The University of Arizona

Thoughts on the Texas Fires

April 27, 2011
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Flying over Texas last weekend, I saw clouds of smoke at 30,000 feet. Texas is burning, with many fires, fueled by strong winds, destroying forests, houses, churches, and ranches all over the state. (Check out this map from the Texas Forest Service). As of April 27, 17 large fires were torching 573,500 acres, according to the Texas Forest Serivce. In a sign of desperation, Gov. Rick Perry proclaimed Friday, April 22, to Sunday, April 25 as days of prayer for rain in the state of Texas.

However, we don’t have to invoke the supernatural to understand why these fires are ravaging the Lone Star State. It’s a combination of long-term climate changes and short-term weather. Let’s start with the long-term changes: Texas is in a major drought.  According to the most recent U.S. Drought Monitor map from April 19, most of Texas is experiencing extreme to exceptional drought. March 2011 was also the driest March in recorded history for Texas (see map of rankings and time series of precipitation). The cause of this drought is partly due to a strong La Niña in the tropical Pacific during the last year. In the southwestern U.S., including Texas, La Niñas cause warm, dry conditions, whereas El Niño events lead to wetter conditions.

La Niña conditions are also associated with more hurricanes and tropical storms in the Atlantic; the La Niña of 2010 followed suit. And, according to the Texas state climatologist John Nielsen-Gammon, a wet summer in Texas last year, partly due to increased moisture from landfalling Hurricane Alex, caused abundant vegetation growth. This extra vegetation, rendered into tinder by the deadly cold snaps of last winter and the subsequent drought, set up prime conditions for wildfire.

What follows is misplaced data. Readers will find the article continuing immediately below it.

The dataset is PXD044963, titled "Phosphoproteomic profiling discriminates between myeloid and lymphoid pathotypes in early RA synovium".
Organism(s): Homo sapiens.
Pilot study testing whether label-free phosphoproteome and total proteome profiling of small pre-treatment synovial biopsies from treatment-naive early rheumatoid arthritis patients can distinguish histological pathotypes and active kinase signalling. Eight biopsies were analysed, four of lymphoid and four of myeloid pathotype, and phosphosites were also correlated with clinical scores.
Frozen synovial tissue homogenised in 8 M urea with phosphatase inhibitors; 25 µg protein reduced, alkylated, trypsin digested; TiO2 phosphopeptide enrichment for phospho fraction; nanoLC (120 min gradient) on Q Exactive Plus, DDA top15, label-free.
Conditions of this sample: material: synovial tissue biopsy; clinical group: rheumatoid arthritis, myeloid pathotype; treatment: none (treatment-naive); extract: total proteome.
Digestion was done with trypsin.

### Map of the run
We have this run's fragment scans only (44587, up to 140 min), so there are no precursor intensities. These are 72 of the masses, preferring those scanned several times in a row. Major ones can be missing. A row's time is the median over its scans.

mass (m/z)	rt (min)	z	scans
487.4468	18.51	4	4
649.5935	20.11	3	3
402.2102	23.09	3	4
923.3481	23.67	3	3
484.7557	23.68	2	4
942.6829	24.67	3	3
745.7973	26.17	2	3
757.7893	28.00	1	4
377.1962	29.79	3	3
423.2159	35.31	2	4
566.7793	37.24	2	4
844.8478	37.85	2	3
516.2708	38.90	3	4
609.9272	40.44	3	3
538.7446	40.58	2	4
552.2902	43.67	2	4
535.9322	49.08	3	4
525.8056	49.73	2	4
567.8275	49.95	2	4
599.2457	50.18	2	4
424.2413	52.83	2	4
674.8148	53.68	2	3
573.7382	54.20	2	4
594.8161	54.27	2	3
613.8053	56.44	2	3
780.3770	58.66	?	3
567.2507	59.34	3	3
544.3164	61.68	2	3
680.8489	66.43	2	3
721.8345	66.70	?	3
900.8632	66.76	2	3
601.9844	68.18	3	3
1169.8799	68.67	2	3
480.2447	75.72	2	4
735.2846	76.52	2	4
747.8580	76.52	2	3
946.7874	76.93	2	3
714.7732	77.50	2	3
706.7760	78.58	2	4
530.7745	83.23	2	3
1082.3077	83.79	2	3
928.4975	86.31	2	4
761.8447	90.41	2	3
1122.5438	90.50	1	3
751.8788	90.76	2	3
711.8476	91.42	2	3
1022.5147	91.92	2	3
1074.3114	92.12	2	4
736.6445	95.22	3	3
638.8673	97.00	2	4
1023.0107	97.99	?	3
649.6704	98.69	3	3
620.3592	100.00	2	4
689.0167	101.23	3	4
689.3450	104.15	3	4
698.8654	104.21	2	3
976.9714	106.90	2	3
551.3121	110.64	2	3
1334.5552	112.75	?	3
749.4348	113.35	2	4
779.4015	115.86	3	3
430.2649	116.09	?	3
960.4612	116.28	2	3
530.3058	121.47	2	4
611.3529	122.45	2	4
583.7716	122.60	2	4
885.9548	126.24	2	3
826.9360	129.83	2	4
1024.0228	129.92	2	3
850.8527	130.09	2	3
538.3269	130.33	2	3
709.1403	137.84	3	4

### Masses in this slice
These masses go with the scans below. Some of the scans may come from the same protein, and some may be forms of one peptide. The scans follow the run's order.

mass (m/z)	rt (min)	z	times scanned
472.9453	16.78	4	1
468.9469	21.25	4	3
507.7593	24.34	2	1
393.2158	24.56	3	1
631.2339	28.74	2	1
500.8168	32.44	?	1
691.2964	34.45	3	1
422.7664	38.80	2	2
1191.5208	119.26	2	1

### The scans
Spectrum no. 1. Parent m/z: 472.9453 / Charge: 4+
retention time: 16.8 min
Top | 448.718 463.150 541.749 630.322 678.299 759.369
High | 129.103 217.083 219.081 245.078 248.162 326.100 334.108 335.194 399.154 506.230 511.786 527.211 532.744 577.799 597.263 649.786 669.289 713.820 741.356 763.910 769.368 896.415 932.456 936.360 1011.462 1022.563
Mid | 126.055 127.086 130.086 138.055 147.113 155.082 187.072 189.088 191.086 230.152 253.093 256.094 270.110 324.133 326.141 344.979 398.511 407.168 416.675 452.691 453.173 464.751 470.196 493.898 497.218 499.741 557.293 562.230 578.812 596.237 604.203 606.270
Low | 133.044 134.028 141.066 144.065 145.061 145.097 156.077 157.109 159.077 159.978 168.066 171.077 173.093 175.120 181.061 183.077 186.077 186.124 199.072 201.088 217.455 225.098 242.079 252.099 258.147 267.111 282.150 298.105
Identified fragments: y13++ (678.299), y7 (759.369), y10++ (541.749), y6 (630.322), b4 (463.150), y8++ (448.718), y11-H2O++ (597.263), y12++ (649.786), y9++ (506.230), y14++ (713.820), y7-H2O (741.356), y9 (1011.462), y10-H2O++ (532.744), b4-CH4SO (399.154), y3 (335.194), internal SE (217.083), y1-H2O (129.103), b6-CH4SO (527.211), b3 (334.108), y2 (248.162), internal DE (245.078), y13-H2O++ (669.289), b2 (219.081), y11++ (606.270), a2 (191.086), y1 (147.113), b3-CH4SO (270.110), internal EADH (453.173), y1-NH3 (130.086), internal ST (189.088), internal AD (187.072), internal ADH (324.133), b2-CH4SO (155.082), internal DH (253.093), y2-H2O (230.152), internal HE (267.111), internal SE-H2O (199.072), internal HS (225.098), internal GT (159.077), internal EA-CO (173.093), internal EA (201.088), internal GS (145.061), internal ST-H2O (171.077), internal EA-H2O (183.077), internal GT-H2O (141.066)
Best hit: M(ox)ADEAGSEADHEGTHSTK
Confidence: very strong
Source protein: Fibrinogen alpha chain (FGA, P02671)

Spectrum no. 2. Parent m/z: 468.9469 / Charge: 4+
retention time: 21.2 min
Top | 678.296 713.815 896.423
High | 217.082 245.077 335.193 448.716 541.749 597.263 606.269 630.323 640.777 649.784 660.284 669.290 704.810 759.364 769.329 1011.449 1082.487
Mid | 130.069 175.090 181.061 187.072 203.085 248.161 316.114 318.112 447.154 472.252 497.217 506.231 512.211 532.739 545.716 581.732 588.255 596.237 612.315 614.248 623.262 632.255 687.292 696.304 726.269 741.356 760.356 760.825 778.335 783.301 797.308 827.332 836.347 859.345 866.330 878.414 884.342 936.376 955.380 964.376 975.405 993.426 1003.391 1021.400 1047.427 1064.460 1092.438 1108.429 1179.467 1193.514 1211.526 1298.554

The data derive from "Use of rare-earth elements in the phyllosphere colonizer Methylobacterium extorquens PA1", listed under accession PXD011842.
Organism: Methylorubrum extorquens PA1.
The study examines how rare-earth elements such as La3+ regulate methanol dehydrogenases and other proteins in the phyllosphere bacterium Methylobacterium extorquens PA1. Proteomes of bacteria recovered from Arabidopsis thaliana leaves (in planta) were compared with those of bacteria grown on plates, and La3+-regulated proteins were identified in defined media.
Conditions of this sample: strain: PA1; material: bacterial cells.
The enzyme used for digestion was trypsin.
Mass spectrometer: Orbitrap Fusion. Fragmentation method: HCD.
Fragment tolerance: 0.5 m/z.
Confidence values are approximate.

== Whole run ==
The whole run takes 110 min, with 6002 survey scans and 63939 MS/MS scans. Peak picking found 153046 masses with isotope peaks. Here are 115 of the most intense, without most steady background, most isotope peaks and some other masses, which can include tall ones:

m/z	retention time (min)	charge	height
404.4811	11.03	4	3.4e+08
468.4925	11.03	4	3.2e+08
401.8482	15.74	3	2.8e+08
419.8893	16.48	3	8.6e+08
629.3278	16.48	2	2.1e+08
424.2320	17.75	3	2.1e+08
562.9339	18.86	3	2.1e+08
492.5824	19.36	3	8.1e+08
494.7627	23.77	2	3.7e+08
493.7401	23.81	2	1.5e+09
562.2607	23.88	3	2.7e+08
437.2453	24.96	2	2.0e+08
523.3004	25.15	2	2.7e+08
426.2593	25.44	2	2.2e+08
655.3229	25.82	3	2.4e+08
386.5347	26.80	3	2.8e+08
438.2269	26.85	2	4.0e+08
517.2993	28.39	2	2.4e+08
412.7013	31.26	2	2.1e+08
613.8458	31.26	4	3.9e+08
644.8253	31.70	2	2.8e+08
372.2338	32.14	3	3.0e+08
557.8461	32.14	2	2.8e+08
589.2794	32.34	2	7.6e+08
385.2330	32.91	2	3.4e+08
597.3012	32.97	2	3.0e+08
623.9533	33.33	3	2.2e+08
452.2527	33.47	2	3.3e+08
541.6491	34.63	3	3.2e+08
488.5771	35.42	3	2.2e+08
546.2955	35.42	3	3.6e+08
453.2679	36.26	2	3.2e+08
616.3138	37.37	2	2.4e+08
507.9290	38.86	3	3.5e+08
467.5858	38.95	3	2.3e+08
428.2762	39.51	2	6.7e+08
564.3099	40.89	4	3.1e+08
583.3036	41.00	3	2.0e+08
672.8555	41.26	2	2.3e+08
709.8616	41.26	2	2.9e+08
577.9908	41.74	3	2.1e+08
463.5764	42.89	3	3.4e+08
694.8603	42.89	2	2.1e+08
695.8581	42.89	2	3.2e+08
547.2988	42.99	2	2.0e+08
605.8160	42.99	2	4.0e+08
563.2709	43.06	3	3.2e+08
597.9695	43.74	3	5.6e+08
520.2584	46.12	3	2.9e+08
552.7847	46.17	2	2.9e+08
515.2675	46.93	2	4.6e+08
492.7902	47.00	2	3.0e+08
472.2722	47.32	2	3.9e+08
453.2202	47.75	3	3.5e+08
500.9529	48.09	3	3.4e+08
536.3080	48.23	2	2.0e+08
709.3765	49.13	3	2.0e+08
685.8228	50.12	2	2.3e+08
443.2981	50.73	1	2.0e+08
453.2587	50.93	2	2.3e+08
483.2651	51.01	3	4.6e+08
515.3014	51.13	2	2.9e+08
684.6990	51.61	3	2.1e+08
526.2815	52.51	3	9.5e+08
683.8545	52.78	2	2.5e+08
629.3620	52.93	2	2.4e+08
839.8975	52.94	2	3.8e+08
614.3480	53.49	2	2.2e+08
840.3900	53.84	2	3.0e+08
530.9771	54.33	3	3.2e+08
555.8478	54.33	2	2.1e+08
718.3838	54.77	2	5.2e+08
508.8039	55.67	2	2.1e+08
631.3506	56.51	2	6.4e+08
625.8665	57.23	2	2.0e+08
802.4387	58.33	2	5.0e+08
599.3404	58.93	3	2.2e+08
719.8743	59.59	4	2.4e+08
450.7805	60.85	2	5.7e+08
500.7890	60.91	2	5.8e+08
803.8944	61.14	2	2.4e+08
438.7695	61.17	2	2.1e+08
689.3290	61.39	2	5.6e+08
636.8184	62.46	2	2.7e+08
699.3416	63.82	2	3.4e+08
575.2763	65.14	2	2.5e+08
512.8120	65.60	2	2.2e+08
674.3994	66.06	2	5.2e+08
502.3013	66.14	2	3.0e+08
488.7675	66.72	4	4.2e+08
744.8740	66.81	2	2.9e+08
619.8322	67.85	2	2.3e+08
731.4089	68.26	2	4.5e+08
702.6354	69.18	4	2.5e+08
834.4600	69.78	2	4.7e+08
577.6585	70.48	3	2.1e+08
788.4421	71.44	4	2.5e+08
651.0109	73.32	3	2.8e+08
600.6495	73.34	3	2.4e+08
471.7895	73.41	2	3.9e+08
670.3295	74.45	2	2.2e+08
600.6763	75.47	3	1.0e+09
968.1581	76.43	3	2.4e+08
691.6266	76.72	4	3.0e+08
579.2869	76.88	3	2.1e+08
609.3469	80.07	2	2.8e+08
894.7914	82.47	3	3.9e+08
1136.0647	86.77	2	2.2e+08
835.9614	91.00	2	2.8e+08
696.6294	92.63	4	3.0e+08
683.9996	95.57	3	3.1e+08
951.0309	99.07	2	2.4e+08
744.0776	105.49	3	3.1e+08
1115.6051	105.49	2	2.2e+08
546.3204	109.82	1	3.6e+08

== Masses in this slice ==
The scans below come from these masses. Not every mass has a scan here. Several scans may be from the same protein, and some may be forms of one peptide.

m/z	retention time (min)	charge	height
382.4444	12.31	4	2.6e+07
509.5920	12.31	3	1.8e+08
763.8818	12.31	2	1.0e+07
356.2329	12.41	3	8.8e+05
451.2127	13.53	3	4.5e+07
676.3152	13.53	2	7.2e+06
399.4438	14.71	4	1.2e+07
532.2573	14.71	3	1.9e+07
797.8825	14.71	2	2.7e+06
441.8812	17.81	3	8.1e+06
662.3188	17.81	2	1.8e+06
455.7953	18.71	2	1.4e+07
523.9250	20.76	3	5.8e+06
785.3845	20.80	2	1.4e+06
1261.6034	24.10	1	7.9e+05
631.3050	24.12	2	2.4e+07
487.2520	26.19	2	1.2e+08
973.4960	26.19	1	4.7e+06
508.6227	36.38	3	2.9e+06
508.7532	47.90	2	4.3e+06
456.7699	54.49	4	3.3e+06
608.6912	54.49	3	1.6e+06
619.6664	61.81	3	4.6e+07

Then there are the short-term changes that sparked the blazes: strong winds (typical in spring) hotter temperatures, no precipitation, and of course, humans setting fire to things (intentionally and unintentionally)--unsafe burning of debris is number one cause of Texas wildfires, according to the TX Forest Service.

Unfortunately for the subtropical latitudes, where Texas sits, the long-term future doesn’t look too good.  Although we don’t know how El Niño and La Niña frequency and intensity will change in the future, it is clear that pumping more greenhouse gases into the atmosphere will likely expand the Hadley Cell, pushing the dry zone usually centered around 30°N and 30°S further poleward. This means dry times for the southwestern U.S., including Texas. Let’s pray that policymakers understand the consequences of increasing CO2 for Texas and the rest of the Southwest, and work towards reducing our greenhouse gas emissions.